HELSINKI (AP) — After the smartphone and fitness bracelet, here comes the smart ring. And the smart pacifier, and smart rollator.
“Wellness” computers that monitor your pulse, temperature and other health indicators are becoming increasingly sophisticated and varied to cover every aspect — and age — of human life.
Some products, like the ring by Finnish startup Ouraring, are specialized in optimizing physical training by tracking sleep patterns and physical activity. Others are looking to fit into health care services, such as in developed countries that are struggling to cope with aging populations.
Health gadgets took the limelight at this week’s Slush fair, a gathering of technology startups that has drawn 800 investors and an estimated 15,000 participants worldwide.
Lasse Leppakorpi, the founder and CEO of Beddit, a startup specializing in sleep-monitoring equipment, says new gadgets will increasingly change the role of doctors to becoming “consultants and experts” for people concerned about their well-being.
“The focus of health care will shift from treating illnesses more toward responsibility of caring for one’s health,” he said at the Slush fair, featuring a record 1,700 startups.
Earlier this year, the Technical Research Center of Finland launched a digital maternity package complete with pacifiers that can monitor babies’ sleep, well-being and physical development. It has now turned its sights to the other end of the life curve — to smart rollators for the elderly, retrofitted with sensors and digital software to analyze users’ physical condition and daily activities.
Jyrki Kasvi, a Green Party lawmaker, sees benefits to both governments and companies.
“This is an extremely important field, both for the technology side and for health services. In the future, there’s no way we’ll be able to afford having people running from lab to lab to be tested and measured if we can monitor them with gadgets.”
The startup scene is particularly important for Finland, which is in its fourth year of recession and is keenly trying to fill a hole in the economy left by Nokia, the former top cellphone maker that sold off its ailing handset business.
The Finnish Funding Agency, which helps companies with perceived potential to develop and compete abroad, considers health and well-being a key sector.
“This may not replace Nokia but it certainly complements Nokia’s achievement,” said Mirja Kaarlela, the agency’s director of health and well-being. “Nearly everyone involved in the digital health sector uses the knowhow created by Nokia in health and fitness wearables.”
The Slush event, which began with a few hundred participants in 2008, has grown steadily. This year, investors are coming from as far away as Australia to look for opportunities.
Nicholas Young from Otsana Capital, based in Perth, Australia, said the “mood is very energetic and positive,” but declined to name any potential investment targets.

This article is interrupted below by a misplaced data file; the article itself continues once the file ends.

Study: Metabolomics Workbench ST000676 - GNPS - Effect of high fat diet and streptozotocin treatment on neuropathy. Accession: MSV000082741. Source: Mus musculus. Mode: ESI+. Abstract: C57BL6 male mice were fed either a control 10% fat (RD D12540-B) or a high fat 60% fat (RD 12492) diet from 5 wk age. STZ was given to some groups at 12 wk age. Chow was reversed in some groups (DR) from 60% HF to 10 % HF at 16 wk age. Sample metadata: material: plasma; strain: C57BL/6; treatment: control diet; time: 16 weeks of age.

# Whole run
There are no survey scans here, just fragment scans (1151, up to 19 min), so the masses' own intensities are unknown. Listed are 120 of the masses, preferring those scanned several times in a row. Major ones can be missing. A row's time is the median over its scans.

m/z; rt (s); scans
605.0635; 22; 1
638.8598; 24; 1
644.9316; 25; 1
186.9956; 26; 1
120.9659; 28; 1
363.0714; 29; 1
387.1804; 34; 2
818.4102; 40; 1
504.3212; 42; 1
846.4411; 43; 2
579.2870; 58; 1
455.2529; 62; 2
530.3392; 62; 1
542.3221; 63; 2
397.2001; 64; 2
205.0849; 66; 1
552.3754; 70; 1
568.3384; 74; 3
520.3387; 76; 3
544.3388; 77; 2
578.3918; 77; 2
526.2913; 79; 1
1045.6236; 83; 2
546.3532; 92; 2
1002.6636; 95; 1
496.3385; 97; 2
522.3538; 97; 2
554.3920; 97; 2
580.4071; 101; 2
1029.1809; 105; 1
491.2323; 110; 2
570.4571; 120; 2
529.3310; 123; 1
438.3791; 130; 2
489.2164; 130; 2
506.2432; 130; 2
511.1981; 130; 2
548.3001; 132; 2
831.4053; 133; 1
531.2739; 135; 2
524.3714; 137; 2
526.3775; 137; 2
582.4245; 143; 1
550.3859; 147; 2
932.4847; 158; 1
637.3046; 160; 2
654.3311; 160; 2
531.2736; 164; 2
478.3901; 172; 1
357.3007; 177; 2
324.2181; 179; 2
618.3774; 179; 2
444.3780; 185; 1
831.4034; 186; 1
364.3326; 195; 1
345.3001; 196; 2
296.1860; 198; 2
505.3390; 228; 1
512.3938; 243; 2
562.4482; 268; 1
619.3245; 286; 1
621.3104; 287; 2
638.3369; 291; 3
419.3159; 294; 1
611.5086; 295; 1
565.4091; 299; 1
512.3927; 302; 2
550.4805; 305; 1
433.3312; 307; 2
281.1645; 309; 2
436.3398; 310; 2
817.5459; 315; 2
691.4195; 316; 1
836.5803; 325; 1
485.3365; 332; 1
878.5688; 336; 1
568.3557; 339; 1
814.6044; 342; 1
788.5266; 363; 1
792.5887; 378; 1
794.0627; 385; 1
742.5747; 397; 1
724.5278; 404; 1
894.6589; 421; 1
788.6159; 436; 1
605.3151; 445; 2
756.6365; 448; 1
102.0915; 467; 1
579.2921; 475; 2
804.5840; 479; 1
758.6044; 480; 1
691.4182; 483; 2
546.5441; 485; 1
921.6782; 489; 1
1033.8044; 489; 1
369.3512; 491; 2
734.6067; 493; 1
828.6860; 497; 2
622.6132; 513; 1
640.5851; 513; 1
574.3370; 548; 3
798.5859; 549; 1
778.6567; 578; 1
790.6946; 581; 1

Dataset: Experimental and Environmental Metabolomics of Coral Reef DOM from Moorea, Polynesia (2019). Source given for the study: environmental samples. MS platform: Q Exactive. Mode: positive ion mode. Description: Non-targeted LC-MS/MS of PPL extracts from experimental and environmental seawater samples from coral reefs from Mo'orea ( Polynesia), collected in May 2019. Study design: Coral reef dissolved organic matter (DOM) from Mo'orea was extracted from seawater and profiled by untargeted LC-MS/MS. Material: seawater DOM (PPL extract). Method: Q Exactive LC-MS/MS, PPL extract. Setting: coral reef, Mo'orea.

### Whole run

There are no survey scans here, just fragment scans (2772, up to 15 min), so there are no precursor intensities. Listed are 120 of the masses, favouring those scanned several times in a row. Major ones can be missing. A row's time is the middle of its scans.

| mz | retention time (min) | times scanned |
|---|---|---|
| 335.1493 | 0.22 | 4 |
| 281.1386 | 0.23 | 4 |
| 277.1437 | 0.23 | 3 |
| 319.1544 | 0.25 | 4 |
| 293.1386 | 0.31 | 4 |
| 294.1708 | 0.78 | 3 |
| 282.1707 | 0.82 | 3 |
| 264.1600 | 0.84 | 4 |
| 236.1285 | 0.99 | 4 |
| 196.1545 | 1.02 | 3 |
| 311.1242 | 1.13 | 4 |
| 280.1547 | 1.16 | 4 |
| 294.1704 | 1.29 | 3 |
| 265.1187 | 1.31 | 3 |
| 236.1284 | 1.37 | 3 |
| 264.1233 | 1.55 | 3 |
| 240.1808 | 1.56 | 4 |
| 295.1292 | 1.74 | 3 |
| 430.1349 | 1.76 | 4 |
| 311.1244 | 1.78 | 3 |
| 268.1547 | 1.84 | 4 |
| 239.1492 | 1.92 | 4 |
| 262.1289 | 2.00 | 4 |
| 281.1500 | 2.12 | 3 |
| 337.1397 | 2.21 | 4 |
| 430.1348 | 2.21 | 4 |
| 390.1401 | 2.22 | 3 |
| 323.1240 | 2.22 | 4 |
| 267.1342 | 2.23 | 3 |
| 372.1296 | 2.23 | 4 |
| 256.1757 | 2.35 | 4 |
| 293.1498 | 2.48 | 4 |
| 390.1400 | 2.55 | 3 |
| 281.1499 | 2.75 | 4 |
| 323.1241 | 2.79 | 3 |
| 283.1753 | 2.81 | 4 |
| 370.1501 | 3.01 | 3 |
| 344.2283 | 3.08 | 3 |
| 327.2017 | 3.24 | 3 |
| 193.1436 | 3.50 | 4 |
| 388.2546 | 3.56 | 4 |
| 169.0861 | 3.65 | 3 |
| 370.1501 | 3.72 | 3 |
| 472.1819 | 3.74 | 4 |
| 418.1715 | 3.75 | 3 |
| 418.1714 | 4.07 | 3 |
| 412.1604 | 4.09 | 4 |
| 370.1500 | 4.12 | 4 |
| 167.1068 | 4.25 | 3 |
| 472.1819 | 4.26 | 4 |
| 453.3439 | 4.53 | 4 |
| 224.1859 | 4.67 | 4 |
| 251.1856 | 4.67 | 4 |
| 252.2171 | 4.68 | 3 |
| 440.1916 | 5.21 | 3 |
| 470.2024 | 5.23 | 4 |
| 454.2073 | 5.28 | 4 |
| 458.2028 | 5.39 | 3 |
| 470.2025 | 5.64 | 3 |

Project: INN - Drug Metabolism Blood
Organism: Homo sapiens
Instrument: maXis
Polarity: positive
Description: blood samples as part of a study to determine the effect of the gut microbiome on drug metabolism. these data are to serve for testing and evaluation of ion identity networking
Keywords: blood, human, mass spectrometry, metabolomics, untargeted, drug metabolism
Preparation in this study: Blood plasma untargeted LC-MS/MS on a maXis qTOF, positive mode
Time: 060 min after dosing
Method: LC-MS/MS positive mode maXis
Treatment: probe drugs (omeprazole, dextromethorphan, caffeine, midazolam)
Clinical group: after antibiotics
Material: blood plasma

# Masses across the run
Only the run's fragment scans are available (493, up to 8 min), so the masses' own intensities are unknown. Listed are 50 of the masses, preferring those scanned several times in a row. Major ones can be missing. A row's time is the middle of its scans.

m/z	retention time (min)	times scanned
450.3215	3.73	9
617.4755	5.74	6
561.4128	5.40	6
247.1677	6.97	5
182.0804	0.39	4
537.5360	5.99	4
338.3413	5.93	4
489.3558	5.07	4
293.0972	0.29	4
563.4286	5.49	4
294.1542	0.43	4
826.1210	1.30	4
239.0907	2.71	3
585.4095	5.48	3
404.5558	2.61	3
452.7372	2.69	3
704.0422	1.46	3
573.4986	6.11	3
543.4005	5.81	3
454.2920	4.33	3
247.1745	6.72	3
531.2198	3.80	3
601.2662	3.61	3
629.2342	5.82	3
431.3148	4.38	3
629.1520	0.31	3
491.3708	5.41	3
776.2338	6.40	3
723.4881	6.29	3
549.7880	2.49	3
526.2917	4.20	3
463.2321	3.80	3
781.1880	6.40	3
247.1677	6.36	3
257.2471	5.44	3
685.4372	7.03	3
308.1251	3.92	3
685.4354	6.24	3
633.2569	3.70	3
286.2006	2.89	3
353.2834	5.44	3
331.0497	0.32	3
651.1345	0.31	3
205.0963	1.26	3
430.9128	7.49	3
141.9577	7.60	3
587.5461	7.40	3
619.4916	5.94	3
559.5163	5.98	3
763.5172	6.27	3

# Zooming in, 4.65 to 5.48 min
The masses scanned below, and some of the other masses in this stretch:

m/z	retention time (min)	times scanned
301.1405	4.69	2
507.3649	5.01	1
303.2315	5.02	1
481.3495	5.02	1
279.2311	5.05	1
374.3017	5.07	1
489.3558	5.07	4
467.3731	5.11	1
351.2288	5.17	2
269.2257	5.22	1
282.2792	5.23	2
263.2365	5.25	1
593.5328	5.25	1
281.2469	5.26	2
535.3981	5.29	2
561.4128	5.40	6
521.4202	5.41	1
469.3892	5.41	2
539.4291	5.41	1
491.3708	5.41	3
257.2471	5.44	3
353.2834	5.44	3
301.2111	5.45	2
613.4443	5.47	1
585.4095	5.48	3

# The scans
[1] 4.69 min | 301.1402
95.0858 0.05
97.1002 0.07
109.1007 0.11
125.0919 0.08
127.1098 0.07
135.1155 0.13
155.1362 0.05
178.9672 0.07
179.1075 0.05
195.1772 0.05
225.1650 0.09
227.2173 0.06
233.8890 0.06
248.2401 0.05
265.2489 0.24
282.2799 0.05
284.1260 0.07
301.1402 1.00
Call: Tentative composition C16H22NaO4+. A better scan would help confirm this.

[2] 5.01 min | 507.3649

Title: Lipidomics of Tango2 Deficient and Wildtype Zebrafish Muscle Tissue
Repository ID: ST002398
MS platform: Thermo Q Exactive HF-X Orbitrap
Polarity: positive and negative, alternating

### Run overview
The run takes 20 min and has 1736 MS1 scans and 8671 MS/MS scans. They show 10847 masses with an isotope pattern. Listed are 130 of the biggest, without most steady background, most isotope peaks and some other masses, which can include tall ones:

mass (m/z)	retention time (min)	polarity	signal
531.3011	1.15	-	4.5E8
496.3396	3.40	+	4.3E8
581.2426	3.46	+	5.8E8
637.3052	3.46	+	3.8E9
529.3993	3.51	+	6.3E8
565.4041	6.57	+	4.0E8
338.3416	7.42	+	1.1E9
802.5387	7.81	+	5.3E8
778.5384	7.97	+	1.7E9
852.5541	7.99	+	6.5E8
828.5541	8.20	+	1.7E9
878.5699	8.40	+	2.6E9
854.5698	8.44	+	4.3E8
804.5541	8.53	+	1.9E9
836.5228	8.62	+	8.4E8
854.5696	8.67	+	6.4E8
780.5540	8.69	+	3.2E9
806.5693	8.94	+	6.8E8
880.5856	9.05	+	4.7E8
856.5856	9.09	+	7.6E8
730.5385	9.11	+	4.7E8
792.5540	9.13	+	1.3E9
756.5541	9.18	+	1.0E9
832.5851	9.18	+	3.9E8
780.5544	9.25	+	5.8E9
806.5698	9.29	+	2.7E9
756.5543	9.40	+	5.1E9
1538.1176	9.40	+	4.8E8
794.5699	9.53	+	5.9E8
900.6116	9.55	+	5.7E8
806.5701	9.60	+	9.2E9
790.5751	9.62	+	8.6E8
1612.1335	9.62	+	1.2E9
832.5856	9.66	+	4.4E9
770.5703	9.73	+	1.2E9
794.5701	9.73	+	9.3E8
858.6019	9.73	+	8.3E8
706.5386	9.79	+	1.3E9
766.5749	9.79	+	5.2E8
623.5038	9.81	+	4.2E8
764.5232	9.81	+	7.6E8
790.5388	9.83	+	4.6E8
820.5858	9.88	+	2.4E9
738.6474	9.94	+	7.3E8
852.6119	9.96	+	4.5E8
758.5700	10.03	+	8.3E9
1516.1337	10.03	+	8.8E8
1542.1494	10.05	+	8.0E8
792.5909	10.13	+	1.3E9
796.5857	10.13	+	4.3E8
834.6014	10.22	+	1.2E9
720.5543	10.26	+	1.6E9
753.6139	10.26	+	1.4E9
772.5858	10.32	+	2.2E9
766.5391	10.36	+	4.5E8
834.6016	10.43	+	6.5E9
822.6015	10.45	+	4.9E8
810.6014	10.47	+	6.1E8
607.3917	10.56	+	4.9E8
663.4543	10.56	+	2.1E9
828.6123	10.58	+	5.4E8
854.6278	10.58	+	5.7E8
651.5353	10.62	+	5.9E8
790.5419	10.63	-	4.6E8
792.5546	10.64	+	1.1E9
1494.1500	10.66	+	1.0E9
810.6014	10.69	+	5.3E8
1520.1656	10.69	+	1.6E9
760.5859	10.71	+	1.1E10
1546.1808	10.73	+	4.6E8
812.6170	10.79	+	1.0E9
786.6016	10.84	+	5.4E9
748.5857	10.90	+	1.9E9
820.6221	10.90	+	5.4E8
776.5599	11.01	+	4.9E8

“There’s been an increase in the number of tech health care transactions that have come into the Australian market,” he said. “That’s a massive sector and a huge valuation that can be attributed to something that’s quite simple but can save governments and health organizations around the world lots and lots of money … and keep us living for longer.”
The maker of the smart ring, Ouraring, believes it has an advantage over companies providing only sleep-monitoring equipment, such as smart beds equipped with sensor straps under bed sheets.
“Our rings monitor when you’re asleep, when you’re awake, if you’re sitting, when you’re on the move,” said Kari Kivela, head of design at the Finnish company based in the city of Oulu, a former Nokia hub.
Ouraring’s ceramic finger monitor registers activity during physical exercise, helping users plan training and recovery by linking the digital data to a cellphone app.
The app analyzes the quality of rest and recovery by measuring the data from heart and respiration rates, body temperature, and body movement. During waking hours it monitors the duration and intensity of activity and time spent sitting.
On Thursday, the company announced it had secured $2.3 million in funding, mainly from U.S investors, on top of $650,000 raised in an international Kickstarter campaign in September with more than 2,000 backers.
The ring comes in several sizes but only two colors — black and white — and looks like a plastic signet ring.
Made of a scratch-resistant ceramic compound, it slides easily onto the finger, and seems unobtrusive and light to wear. But it doesn’t come cheap, with a price tag of 299 euros, increasing to 329 euros after the funding campaign ends.
Many smart watches and bracelets measure similar activities, but Kivela says that rings are more reliable because they fit firmer onto fingers than bracelets, which tend to be disturbed by wrist movements.
“Savvy consumers would rather wear their nice Swiss watches than plastic monitoring bracelet,” Kivela says. “The ring does the monitoring instead.”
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